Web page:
Looking at work-based discrimination, the group pointed out that one third of countries do not prohibit workplace sexual harassment. “Countries with laws provide stronger protections for equality than those without,” Heymann said. “There is, however, imperfect implementation.”
“These are important gaps,” she continued. “Also, women may face multiple discriminations – gender and race or gender and disability, for example—and yet not be fully protected from discrimination by law.”
Parental leave is an important aspect of ensuring equal opportunities at work with benefits for infant health as well. More paid maternal leave leads to fewer infant deaths – an estimated 7.8 fewer deaths per 1000 live births for each additional month of paid leave.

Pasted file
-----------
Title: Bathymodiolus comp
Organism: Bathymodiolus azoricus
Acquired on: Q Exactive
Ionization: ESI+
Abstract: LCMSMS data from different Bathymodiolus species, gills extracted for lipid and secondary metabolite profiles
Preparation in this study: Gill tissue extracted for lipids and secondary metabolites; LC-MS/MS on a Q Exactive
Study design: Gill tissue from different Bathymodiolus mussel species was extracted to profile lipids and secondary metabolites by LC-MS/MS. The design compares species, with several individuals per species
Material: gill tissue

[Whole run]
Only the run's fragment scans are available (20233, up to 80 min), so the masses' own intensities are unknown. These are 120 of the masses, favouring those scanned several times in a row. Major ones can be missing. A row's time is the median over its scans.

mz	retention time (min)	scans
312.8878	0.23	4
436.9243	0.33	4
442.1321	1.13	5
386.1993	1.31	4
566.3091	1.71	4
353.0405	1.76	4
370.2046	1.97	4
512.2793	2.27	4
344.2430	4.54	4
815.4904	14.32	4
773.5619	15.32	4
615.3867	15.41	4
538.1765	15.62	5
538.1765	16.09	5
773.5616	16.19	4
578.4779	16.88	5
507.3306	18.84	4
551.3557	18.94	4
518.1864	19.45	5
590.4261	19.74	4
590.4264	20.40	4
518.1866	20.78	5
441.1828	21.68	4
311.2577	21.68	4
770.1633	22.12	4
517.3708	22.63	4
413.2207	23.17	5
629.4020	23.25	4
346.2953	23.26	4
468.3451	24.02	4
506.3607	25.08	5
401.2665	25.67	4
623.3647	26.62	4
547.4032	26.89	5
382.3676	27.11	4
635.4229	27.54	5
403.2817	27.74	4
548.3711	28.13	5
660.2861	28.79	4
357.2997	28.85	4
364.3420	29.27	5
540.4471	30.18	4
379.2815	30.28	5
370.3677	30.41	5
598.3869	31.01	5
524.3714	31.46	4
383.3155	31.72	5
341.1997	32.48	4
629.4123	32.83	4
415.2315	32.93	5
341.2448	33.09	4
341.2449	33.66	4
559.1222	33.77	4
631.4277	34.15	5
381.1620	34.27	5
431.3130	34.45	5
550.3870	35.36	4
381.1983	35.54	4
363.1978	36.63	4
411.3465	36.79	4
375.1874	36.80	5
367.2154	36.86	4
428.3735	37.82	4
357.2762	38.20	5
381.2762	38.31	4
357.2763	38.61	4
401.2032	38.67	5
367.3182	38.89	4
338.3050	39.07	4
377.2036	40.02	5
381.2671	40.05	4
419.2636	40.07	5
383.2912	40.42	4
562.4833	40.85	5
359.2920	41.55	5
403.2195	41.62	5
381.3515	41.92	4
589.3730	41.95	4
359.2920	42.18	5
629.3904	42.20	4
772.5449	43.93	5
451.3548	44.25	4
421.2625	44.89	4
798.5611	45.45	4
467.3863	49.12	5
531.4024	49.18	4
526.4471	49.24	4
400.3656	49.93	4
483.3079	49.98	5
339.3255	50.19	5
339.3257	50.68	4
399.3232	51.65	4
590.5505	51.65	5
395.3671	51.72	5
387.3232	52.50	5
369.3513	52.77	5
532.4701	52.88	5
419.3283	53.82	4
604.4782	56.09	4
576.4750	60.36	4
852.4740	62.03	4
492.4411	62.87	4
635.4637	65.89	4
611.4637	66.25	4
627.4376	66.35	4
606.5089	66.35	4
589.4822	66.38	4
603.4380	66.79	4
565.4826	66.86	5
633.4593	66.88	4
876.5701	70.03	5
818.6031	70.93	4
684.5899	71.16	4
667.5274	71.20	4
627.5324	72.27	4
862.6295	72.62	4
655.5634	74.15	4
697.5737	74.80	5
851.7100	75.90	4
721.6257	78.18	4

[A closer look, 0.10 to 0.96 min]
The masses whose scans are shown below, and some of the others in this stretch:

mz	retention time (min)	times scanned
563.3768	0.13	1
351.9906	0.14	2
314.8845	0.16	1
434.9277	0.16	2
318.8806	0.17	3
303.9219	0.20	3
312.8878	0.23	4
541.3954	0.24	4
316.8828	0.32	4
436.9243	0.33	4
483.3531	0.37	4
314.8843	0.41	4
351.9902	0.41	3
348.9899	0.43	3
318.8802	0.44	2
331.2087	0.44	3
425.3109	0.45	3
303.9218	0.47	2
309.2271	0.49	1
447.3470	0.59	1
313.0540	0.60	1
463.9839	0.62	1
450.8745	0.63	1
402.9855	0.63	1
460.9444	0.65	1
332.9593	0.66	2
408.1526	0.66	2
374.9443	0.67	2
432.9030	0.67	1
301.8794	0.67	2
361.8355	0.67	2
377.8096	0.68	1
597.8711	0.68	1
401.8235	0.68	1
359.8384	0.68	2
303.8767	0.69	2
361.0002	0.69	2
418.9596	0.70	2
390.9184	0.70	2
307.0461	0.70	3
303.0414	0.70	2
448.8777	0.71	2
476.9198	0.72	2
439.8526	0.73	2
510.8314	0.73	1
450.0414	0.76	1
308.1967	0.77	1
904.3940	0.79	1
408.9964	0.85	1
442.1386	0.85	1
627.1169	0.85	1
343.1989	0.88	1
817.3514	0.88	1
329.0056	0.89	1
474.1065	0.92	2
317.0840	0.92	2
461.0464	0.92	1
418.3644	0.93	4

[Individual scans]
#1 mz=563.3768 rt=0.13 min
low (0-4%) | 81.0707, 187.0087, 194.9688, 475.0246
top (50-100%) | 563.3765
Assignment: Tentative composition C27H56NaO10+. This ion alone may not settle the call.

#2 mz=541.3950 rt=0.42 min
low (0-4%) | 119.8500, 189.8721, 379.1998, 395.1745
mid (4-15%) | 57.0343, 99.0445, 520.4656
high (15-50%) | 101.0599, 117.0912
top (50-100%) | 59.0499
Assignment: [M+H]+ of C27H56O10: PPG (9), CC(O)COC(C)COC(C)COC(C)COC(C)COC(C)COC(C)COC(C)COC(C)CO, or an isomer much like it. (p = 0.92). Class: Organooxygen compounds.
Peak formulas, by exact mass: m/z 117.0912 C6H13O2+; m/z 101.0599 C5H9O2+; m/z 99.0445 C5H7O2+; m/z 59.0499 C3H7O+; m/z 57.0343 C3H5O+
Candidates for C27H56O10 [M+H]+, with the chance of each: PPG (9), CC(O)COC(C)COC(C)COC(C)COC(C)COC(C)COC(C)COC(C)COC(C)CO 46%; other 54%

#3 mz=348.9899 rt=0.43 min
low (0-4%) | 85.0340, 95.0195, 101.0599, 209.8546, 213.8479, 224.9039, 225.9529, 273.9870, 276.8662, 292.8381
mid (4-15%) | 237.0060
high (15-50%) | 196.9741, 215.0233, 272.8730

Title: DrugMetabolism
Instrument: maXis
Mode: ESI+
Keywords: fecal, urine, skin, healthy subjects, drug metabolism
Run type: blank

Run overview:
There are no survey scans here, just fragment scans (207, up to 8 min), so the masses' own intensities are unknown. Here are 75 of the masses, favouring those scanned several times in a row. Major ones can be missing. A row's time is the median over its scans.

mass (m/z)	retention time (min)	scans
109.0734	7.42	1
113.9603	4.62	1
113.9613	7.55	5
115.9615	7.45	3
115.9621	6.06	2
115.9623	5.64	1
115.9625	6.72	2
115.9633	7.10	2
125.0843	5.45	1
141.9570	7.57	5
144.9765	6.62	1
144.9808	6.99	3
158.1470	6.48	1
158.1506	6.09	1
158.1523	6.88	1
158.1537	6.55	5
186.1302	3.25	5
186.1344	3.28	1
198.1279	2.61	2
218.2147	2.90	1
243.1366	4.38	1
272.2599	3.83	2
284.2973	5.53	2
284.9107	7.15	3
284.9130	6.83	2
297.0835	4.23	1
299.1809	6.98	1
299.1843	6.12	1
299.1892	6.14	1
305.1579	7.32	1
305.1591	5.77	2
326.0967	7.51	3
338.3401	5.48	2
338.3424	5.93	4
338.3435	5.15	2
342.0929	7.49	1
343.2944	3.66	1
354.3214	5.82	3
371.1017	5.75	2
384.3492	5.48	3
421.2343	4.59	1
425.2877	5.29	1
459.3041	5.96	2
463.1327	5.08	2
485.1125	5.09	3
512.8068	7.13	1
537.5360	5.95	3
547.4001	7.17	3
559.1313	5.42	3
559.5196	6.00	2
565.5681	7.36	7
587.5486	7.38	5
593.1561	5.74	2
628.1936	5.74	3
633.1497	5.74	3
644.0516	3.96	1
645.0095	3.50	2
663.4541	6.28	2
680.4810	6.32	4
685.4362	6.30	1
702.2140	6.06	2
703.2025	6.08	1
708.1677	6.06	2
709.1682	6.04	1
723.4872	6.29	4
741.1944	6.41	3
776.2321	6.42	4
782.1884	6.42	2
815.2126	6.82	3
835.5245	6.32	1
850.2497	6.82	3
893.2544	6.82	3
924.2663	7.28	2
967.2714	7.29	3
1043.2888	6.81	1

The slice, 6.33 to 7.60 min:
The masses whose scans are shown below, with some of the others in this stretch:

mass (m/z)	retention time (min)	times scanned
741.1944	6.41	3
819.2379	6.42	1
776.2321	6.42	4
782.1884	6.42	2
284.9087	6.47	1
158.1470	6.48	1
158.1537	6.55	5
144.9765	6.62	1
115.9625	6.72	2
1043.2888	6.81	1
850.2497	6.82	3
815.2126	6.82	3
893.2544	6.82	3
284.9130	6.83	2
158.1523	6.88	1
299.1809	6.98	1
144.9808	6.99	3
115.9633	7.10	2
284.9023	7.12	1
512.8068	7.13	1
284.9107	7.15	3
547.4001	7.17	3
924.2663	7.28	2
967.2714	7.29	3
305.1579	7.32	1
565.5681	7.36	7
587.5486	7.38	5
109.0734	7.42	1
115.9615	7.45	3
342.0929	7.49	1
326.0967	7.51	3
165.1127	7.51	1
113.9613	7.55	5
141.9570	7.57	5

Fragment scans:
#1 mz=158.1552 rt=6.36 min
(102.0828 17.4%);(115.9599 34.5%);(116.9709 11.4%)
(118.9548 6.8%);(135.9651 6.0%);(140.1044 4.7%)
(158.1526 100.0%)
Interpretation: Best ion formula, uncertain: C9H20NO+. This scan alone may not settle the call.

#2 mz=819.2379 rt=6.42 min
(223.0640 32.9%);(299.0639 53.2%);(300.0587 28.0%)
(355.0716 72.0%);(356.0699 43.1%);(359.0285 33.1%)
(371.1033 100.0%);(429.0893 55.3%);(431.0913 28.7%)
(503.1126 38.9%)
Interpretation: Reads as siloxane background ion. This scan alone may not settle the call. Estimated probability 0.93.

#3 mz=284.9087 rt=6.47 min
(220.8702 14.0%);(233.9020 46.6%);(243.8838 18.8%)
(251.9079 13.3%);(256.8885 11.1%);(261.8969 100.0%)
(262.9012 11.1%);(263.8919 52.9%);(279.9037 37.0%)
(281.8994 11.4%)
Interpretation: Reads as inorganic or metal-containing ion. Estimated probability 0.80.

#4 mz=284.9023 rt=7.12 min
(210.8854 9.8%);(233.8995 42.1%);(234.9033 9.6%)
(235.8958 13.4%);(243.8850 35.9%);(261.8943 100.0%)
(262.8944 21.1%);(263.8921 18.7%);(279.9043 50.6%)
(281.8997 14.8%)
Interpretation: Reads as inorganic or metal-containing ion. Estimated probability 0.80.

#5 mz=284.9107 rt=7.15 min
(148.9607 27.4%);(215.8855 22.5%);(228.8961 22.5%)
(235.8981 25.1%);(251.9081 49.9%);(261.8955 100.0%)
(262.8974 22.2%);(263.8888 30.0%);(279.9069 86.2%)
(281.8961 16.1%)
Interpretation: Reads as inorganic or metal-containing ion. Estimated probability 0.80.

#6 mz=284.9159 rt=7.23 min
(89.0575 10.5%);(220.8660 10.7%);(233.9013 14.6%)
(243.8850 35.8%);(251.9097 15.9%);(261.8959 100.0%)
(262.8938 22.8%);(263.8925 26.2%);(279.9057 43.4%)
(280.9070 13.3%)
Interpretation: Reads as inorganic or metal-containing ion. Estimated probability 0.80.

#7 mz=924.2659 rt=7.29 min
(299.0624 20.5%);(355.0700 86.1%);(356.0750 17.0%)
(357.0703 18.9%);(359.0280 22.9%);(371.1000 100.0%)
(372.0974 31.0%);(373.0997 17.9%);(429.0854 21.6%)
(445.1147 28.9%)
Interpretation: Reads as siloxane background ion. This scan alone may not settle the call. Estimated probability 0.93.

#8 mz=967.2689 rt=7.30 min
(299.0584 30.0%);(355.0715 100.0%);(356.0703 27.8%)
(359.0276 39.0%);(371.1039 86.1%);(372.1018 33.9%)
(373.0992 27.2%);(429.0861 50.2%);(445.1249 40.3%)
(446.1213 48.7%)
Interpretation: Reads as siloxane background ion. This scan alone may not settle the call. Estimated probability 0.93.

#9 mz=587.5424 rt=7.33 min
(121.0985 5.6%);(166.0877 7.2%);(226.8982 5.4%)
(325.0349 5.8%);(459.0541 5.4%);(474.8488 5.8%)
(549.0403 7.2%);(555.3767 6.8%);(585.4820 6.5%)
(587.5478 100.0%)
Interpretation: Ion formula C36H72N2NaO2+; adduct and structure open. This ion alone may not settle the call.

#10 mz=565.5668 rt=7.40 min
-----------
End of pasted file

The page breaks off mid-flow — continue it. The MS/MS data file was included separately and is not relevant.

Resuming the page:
Differences in maternal and paternal leave availability also reinforce gender stereotypes and can badly affect female career opportunities.
“At the current rate of progress, it will take an estimated 202 years to close the gender gap in economic empowerment,” said Sprague. “Women need equal chances at education, economic opportunities, health, equal chances in the family and in the civil and public sphere.”
Areas with less progress
In discussion, the group also addressed the issue of discrimination against the LGBT (Lesbian, Gay, Bisexual and Transgender) community.
“LGBT issues still see a lot of backlash,” said Heymann.
“Overall the main areas of regression we have found in equal rights are around the LGBT community and people who migrate. Rights for both groups are moving backwards as well as forward depending on the country. In every other area there are moves toward greater equality in the law and in constitutions.”